On March 1st, Women’s History Month kicked off nationwide. I am really excited that people are trying their best to celebrate and teach about women’s history during March. However, I went back-and-forth about doing a blog post about Women’s History Month because of my own views.

I am a big believer that women’s history should not be confined to only one month (just like I believe Black History should not be confined to February, Hispanic Heritage should not be confined to September/October, etc.), but integrated throughout the year. When we limit our children and students to just one month of [fill in the blank] identity group, we are perpetuating the idea that they are only worthy of one month.

Yet, I recognize that these types of months are the entry point for many educators, librarians, and families to start integrating these marginalized groups into their everyday education. Therefore, I am going to be using the rest of March to showcase Diverse Books featuring and authored by some amazing Women of Color. I am doing this in order to provide the resources for those beginning their social justice journey into full integration of our true history and showcase books/resources that people can reference beyond March (I mean the internet is “forever” and you can access these resources beyond the day I post haha).

For our first Fast Five Friday in support of Women’s History all year long, I have developed a list of 5 Diverse Books for Women’s History. A lot of these books span representation of women of color AND white women, but they still do a great job positioning women of color, who are often left out in our history education, as the brilliance we are! These are five books that every educator, librarian, and family should showcase to learn about and celebrate women of color.

5 Diverse Books for Women's History

1. Bad Girls Throughout History: 100 Remarkable Women Who Changed the World, by Ann Shen

Bad Girls Throughout History by Ann ShenThe Spectrum for Multicultural Lit: Dependent on the Section (Questions to Ask: Is the section about explicit racism or discrimination faced? Did the women do explicit work for her culture or race?)

Ann Shen authored this great book that lays out the brief history of 100 women who did amazing things. Shen also illustrated this book with her colorful and lively depictions of these women. There are many women of color featured in this book and Shen is a woman of color, which makes the impact of this book even more great.

2. This Little Trailblazer: A Girl Power Primer, by Joan Holub

This Little Trailblazer by Joan HolubThe Spectrum for Multicultural Lit: Dependent on the Section (Questions to Ask: Is the section about explicit racism or discrimination faced? Did the women do explicit work for her culture or race?)

This Little Trailblazer is a picture book targeted at younger children to start conversations about women who impacted the world. Joan Holub wrote little rhymes about each woman and, at the end, it lists more women and leaves a spot for the reader to visualize themselves with these trailblazers. Holub’s book features a handful of women of color, but I also want to call out that the women of color are concentrated to the back of the book. While this leaves the reader with women of color as the last stories they hear, part of me wishes more women of color were featured towards the beginning of the book. Either way, the rhyming makes this book very engaging for younger children.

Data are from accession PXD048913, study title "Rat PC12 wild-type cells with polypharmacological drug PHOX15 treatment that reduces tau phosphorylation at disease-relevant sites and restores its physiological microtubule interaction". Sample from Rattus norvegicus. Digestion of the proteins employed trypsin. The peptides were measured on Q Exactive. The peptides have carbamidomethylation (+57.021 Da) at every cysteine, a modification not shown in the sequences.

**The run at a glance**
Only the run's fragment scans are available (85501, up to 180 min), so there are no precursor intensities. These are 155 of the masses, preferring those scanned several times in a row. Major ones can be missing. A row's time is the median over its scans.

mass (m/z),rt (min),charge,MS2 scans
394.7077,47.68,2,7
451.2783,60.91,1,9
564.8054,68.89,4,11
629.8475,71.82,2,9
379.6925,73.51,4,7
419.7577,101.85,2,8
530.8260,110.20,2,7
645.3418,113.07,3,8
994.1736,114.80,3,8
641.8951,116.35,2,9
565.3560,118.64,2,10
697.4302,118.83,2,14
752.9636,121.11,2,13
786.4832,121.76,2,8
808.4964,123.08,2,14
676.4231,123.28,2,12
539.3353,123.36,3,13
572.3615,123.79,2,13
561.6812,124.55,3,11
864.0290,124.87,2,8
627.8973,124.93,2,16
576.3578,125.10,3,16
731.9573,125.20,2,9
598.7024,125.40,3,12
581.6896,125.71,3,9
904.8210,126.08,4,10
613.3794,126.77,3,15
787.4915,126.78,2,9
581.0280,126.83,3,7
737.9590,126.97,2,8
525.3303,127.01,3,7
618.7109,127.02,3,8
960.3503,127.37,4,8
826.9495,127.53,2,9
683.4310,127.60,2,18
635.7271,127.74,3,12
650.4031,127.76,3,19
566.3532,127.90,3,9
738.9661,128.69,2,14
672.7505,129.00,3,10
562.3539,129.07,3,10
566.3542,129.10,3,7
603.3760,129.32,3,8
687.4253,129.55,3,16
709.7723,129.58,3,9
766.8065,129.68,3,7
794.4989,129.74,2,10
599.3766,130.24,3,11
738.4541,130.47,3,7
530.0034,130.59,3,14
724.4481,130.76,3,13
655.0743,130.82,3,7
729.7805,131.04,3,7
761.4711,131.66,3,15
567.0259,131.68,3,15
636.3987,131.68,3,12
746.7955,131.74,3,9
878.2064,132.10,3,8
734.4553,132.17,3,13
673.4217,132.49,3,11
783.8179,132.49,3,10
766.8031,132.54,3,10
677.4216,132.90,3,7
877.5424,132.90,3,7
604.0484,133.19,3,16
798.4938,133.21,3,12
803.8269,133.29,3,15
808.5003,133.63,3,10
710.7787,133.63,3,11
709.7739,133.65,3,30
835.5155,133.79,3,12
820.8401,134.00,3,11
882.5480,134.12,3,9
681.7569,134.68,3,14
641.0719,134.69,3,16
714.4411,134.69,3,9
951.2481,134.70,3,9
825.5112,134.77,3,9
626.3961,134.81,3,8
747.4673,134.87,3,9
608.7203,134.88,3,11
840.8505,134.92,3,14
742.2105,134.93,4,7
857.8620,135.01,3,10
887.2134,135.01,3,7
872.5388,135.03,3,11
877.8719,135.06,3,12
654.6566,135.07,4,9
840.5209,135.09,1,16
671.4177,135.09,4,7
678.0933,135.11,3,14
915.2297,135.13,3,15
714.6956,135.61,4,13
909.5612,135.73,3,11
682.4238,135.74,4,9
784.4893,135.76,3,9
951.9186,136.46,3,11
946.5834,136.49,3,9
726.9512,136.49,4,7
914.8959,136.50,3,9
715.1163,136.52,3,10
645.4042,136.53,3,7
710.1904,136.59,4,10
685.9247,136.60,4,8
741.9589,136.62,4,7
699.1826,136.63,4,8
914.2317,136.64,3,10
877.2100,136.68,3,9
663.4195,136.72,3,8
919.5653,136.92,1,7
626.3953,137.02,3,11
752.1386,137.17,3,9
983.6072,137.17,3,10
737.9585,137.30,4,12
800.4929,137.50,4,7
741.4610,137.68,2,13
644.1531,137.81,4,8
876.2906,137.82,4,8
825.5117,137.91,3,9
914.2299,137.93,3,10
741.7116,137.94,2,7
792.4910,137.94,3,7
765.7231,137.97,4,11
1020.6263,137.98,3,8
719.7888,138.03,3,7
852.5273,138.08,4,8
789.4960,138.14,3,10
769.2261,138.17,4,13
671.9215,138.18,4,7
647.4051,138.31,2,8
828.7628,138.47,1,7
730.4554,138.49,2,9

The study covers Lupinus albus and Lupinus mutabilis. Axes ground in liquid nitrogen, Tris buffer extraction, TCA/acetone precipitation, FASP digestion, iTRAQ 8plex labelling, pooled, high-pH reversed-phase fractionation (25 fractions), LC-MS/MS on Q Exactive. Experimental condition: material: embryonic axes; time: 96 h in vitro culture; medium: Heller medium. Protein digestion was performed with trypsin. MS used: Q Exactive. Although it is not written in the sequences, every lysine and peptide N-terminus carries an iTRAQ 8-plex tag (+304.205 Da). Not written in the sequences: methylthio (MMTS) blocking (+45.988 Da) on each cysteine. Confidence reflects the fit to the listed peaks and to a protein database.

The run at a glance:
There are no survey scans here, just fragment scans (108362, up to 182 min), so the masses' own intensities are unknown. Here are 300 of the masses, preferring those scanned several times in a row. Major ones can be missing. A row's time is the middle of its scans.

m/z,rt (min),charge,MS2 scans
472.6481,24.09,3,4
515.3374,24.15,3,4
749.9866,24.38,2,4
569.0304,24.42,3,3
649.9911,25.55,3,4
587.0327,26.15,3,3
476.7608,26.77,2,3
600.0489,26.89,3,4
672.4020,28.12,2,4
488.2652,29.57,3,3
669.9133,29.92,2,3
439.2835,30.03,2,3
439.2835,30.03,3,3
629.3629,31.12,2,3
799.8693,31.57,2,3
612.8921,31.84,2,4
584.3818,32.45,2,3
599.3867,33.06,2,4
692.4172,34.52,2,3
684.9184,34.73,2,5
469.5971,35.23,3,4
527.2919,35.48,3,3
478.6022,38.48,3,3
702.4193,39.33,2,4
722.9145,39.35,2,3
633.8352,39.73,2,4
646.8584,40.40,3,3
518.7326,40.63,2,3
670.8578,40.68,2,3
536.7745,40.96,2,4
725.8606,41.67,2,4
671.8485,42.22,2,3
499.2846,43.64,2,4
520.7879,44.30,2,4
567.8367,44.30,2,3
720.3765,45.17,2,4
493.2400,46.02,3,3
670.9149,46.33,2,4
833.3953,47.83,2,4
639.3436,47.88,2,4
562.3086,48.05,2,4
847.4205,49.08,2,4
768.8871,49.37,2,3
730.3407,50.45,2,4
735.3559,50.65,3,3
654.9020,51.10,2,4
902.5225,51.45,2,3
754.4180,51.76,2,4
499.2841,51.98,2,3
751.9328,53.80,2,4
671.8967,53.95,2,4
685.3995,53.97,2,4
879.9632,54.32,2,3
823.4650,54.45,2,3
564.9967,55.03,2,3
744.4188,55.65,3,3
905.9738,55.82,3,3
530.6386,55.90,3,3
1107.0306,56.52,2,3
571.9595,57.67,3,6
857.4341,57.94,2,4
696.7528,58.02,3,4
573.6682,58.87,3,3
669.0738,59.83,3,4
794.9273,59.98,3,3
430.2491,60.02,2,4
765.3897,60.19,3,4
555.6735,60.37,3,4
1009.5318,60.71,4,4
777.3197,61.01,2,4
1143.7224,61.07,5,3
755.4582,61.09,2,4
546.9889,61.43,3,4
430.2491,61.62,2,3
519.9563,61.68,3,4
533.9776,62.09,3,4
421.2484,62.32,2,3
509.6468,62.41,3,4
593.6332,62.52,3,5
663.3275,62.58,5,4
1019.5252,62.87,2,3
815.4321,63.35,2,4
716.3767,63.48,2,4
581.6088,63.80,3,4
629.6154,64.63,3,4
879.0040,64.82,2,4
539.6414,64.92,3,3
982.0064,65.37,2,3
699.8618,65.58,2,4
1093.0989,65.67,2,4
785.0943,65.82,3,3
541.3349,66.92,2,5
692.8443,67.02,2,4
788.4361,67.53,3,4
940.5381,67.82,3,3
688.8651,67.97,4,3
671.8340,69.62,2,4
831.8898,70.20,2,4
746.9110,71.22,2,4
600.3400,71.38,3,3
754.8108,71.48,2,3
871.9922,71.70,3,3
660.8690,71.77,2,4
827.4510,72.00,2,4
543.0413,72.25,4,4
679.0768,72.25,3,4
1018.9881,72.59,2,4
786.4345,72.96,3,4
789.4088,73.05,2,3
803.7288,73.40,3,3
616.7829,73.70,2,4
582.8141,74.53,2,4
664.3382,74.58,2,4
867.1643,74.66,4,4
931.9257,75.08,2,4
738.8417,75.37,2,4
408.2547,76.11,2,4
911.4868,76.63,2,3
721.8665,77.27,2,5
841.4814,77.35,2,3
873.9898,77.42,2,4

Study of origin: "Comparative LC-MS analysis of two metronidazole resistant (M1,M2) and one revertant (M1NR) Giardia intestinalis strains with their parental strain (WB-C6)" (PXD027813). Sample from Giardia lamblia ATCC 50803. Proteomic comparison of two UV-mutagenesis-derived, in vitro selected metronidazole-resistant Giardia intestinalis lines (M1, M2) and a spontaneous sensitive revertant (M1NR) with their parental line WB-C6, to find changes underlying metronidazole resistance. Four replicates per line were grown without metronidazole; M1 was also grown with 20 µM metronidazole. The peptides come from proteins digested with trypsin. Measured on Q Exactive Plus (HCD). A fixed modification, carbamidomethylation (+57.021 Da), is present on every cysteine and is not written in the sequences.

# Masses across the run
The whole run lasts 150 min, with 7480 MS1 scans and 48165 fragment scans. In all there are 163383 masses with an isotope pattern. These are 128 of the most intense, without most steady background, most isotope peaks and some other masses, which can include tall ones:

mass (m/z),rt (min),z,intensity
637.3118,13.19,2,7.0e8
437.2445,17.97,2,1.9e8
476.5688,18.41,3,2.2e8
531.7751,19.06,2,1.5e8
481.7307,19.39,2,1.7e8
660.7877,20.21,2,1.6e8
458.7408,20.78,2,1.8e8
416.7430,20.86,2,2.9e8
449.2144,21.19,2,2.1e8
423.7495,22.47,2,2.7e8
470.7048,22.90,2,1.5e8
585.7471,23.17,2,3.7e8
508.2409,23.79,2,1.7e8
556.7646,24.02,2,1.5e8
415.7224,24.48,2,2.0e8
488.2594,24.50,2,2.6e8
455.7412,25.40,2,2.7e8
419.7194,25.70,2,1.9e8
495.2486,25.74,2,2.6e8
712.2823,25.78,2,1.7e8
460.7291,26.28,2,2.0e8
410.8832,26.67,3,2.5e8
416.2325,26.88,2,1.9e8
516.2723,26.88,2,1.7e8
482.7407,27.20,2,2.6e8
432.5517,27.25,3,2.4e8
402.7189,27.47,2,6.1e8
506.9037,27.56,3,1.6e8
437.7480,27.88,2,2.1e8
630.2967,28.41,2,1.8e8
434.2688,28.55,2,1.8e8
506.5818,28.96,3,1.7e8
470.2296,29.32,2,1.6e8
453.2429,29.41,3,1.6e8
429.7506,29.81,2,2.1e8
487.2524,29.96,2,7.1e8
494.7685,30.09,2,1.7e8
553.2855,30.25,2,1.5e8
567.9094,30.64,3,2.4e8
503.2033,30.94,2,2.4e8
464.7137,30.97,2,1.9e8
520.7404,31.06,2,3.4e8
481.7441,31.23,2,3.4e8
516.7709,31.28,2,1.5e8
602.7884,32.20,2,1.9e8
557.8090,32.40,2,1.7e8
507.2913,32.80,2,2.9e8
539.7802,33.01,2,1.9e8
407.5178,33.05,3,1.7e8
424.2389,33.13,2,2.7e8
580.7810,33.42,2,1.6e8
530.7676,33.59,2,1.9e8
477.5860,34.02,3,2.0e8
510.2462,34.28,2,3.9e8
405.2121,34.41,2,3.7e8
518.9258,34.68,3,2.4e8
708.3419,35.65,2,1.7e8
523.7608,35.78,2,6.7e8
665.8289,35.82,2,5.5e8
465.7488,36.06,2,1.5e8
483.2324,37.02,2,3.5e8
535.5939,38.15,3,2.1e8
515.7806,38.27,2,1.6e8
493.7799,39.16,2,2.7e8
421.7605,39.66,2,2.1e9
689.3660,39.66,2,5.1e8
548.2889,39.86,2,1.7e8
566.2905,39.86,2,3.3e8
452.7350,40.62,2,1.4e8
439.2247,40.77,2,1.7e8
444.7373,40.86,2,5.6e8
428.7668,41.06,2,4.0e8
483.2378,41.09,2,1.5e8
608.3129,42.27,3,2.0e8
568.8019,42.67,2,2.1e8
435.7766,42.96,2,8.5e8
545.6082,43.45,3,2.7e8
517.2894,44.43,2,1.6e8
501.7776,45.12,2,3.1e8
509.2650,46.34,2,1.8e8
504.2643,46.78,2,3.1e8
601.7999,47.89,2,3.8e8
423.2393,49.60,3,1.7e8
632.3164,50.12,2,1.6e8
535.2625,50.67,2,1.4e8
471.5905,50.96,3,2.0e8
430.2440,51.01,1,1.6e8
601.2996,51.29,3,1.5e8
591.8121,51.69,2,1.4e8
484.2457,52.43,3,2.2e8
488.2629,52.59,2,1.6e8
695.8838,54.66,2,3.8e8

3. Dream Big, Little One, by Vashti Harrison

The Spectrum for Multicultural Lit: Dependent on the Section (Questions to Ask: Is the section about explicit racism or discrimination faced? Did the women do explicit work for her culture or race?)

Vashti Harrison wrote this book that is perfect for any age and a quick read. It features 18 black women who have had huge impacts on American history. Harrison’s books is the perfect way to inspire any reader while also showcasing representation of some amazing women of color!

4. A is for Awesome!: 23 Iconic Women Who Changed the World, by Eva Chen

A is for Awesome! by Eva ChenThe Spectrum for Multicultural Lit: Dependent on the Section (Questions to Ask: Is the section about explicit racism or discrimination faced? Did the women do explicit work for her culture or race?)

Eva Chen wrote an ABC book that features 23 iconic women (one for almost every single letter of the alphabet). Her book showcases many women of color while also featuring some White women as well. On each page, there is a sentence about the featured woman, a brilliant illustration by Derek Deistro, and a famous quote (for some). I love the infusion of speech bubbles and quotes to inspire our readers!

5. Little Dreamers: Visionary Women Around the World, by Vashti Harrison

Little Dreamers by Vashti HarrisonThe Spectrum for Multicultural Lit: Dependent on the Section (Questions to Ask: Is the section about explicit racism or discrimination faced? Did the women do explicit work for her culture or race?)

I just had to add another book by Vashti Harrison because she writes some kick-butt books! This book is similar to our #3, but it is geared more towards older readers. Harrison wrote a few paragraphs per women that provides an overview of the women’s history and contribution to the world. Her book features women from around the world and a good amount of women of color.

Happy Women’s History Month! Please remember that women’s history should NOT be confined to just March though 🙂

 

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